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Mar 23, 2016 | 19:22 GMT

3 mins read

Cabinet Reshuffle Could Destabilize Baghdad

(AHMAD AL-RUBAYE/AFP/Getty Images)

Iraqi Prime Minister Haider al-Abadi is planning to reshuffle his Cabinet, but doing so could upset the country's carefully balanced government. Since early February, when the prime minister announced his intention to replace nine members of the Cabinet with professionals, technocrats and academics, the government has faced mounting pressure from the public. Demands for reform and protests against corruption are increasing, and though al-Abadi has made an effort to consult lawmakers and leaders from across the political spectrum in the reshuffling process, he will have to tread carefully to avoid inciting further unrest.

On March 23, parliamentary deputy Mehdi al-Hafez announced that the legislative selection committee had submitted a list of nominees to al-Abadi for consideration. The prime minister, in turn, plans to release the names of his selected candidates on March 26. Depending on who al-Abadi chooses, the representation of the country's political parties and ethnic groups may change, especially if the prime minister prioritizes experience over any particular affiliation. If he does, he will likely face considerable pushback from all sides.

In theory, the risk of altering political representation should have been mitigated by the method the parliament used to select its nominees. Al-Abadi asked each of the country's constituent blocs to put forth technocratic candidates from its own political and religious group. However, the prime minister has not pledged to uphold the political quota that is currently in place, and his silence on the issue is making many Iraqi politicians nervous.

With the final Cabinet selections fast approaching, the reactions of several individuals and groups within Iraqi politics will be important to watch to determine how the reshuffle will impact Iraqi stability.

Who to Watch

  • Muqtada al-Sadr: The prominent Shiite leader has heavily criticized the al-Abadi government for its slow progress in combating corruption. He and his backers currently hold about 34 percent of the seats in parliament and have called for all Cabinet ministers to be replaced. Since al-Abadi will likely only remove nine, the al-Sadr camp will not be completely satisfied by those appointed to replace them, regardless of who al-Abadi chooses. Al-Sadr's demands for a full reshuffle will probably persist, and if his supporters lose spots within Iraq's ministries, their ongoing sit-in against corruption could escalate into larger protests.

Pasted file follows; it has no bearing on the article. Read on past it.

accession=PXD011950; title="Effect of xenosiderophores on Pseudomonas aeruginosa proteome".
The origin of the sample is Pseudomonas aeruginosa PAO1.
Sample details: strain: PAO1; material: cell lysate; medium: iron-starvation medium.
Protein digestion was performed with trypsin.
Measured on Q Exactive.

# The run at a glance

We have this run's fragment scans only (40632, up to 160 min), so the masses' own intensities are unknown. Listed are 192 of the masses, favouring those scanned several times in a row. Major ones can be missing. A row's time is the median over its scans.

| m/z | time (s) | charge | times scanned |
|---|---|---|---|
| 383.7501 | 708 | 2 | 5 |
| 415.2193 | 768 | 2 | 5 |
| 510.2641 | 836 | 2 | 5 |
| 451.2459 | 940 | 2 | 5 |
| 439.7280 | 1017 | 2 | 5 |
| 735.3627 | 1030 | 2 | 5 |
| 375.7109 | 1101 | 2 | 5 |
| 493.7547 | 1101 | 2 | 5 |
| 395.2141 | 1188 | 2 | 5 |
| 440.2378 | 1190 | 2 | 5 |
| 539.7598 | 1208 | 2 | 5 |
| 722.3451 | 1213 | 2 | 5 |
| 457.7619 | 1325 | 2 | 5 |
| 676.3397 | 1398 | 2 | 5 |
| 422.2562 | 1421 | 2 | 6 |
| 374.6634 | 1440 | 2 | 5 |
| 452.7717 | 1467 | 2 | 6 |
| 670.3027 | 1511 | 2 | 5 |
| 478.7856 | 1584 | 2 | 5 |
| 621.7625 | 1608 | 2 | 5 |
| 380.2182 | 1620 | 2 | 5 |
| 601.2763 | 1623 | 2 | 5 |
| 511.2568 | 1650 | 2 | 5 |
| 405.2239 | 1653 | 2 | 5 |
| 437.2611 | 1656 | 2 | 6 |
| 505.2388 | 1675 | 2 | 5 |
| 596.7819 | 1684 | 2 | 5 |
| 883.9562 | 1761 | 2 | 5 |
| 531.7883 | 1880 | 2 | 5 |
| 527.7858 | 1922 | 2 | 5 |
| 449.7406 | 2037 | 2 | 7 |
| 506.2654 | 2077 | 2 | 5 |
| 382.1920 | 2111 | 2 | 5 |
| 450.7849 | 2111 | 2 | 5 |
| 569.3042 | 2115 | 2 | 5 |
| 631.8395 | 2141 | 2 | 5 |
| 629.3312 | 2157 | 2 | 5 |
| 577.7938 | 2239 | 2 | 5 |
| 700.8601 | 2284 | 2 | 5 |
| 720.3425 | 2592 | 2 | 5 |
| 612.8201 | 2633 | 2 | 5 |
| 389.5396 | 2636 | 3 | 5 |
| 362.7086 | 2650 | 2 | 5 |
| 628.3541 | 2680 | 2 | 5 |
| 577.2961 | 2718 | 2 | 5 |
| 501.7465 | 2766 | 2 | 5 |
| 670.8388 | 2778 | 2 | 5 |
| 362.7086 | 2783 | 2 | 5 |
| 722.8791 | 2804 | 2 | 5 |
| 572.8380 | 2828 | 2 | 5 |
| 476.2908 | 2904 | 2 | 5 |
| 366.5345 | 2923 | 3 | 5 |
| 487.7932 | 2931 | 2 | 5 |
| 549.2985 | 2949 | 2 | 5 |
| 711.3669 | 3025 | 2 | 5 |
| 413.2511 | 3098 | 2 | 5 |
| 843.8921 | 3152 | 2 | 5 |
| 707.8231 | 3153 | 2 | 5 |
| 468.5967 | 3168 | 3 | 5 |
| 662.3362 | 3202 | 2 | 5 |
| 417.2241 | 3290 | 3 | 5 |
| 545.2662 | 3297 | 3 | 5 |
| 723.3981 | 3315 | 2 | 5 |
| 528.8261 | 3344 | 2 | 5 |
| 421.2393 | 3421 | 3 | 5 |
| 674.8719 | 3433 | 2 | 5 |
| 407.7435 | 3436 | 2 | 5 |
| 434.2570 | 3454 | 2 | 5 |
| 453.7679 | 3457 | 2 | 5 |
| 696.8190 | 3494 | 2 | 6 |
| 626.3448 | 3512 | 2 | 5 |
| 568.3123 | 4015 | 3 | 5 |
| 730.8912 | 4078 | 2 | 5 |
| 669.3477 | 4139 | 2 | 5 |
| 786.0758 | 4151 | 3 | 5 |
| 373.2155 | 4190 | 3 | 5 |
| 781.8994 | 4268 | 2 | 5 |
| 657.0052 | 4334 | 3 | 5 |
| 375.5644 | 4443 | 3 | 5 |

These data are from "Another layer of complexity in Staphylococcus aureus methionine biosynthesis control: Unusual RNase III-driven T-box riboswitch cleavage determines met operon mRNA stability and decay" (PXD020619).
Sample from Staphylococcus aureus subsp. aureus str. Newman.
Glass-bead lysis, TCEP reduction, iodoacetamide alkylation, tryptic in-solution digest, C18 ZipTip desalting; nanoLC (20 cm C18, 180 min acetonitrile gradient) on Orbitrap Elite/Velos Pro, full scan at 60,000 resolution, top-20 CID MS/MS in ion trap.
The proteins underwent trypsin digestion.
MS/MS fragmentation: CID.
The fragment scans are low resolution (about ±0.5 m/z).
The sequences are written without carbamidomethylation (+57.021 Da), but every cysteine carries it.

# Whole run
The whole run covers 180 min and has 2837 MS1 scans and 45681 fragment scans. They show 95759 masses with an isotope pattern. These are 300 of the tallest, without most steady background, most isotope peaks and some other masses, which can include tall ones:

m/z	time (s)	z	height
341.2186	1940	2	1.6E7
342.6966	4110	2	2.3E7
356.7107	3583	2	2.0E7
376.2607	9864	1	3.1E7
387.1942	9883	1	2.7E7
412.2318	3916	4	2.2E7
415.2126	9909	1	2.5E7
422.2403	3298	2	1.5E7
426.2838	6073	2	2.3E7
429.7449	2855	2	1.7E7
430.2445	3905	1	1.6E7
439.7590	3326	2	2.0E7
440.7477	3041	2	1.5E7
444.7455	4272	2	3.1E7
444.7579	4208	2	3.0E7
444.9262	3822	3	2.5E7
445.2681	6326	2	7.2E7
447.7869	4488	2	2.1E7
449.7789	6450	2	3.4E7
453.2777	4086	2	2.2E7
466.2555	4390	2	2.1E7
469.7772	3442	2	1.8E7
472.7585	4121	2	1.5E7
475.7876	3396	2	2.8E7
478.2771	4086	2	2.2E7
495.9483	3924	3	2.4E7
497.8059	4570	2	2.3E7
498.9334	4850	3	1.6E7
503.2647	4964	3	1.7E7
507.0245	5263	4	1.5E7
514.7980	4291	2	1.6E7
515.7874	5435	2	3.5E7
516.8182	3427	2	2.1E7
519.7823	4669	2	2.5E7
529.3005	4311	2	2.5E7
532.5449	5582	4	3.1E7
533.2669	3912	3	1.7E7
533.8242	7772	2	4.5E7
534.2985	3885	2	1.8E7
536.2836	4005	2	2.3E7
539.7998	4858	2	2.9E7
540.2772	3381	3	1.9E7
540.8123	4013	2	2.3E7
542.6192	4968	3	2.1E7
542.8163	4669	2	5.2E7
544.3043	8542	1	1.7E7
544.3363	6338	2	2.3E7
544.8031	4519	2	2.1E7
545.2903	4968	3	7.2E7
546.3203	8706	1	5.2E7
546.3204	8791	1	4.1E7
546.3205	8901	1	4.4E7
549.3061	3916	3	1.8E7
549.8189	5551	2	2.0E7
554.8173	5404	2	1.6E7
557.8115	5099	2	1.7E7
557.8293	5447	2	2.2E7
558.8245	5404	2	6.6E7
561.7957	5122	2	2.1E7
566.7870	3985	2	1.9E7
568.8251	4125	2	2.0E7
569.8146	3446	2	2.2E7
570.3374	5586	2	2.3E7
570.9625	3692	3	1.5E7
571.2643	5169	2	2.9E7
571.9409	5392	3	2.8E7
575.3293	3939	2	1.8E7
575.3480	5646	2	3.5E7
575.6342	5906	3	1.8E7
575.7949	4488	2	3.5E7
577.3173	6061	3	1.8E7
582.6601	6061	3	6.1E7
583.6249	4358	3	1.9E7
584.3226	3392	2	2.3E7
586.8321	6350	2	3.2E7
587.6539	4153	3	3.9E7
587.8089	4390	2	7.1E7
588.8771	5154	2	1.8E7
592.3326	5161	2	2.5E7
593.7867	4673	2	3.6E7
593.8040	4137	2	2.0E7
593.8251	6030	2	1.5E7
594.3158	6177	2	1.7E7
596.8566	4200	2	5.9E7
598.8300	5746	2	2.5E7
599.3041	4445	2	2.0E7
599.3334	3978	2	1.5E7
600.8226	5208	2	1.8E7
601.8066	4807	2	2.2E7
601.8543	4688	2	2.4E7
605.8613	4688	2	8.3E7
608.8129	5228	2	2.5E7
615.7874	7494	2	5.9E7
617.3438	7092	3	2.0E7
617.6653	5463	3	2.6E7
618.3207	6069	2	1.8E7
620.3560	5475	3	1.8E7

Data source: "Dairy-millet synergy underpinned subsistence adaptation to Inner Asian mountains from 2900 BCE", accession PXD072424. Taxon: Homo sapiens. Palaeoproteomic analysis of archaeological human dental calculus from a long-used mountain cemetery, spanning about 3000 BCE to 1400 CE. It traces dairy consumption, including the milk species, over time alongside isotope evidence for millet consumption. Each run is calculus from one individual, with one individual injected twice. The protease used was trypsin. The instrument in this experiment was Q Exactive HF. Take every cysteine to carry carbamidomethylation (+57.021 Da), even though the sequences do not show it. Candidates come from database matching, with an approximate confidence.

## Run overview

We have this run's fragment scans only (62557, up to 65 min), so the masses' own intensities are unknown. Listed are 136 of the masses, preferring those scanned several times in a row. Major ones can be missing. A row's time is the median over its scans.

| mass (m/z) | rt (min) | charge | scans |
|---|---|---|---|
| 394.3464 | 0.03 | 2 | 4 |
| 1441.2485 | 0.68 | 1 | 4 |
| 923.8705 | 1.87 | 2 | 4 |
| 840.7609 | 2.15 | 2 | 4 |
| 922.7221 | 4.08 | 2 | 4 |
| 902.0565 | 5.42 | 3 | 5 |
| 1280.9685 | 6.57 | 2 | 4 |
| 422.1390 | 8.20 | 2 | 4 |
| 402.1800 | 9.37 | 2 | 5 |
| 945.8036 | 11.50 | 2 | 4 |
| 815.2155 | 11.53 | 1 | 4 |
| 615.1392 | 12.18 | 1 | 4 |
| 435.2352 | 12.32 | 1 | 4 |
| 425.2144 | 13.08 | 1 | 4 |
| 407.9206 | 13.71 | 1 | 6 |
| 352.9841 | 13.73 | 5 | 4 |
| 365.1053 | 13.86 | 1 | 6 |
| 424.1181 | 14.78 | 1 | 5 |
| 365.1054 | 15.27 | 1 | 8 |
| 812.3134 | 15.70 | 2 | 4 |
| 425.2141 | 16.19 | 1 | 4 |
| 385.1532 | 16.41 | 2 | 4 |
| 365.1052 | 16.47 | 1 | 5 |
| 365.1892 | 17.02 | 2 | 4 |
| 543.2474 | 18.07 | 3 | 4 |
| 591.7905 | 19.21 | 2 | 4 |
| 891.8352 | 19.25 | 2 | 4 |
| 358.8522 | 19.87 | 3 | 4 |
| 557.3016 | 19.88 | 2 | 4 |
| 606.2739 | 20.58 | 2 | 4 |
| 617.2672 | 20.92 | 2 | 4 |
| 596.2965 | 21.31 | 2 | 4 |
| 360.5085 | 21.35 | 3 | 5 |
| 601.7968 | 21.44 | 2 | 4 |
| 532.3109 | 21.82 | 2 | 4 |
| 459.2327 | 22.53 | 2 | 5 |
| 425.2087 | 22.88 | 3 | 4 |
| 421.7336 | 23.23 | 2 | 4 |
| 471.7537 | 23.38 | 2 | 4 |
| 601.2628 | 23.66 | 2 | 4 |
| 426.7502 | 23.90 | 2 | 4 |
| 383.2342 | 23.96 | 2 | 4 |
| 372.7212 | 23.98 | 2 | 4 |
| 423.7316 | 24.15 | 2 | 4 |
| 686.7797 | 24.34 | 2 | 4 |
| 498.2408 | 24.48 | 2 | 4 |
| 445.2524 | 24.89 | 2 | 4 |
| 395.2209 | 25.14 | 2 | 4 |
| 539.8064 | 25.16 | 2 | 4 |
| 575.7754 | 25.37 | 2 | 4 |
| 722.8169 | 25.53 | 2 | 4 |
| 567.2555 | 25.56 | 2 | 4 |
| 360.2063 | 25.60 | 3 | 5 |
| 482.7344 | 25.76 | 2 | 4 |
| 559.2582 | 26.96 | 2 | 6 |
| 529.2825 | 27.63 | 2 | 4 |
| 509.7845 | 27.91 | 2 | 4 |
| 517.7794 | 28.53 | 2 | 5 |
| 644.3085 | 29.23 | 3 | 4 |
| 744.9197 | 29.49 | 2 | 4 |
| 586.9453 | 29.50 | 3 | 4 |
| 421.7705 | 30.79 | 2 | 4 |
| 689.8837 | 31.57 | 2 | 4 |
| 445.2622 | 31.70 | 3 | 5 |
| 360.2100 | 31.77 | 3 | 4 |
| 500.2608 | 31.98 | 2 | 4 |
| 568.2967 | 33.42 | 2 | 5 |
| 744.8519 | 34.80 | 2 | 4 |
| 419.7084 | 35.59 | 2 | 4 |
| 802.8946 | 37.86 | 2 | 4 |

• Kurds: Iraq's Kurds are worried that the reshuffle will decrease their representation in Baghdad, not just in terms of numbers but also with regard to which ministries they head. Kurdish politicians currently lead the Culture, Migration and Finance ministries, and Kurdish Culture Minister Faryad Rawanduzi has already refused to leave his post. If these ministerial positions are given to non-Kurdish officials, it could damage Baghdad's ties with the Kurdistan Regional Government.
  • Sunnis: Similarly, Iraq's Sunni minority will protest if the reshuffle chips away at its presence in the government. In the event that Sunnis' representation decreases, their opposition to the al-Abadi administration could rise, feeding into broader Sunni unrest throughout Iraq.

If al-Abadi successfully installs his technocratic candidates, the Iraqi government may be better positioned to handle the country's persistent economic challenges in the future. However, it will be impossible for the prime minister to satisfy all Iraq's political actors, no matter who he chooses for his next Cabinet. Consequently, any changes that take place in the coming days probably will not be as grand as al-Abadi had initially intended, nor as effective as interested observers hope. Moreover, al-Abadi's efforts will do little to discourage the al-Sadr-led protests, which can be expected to continue in the weeks ahead.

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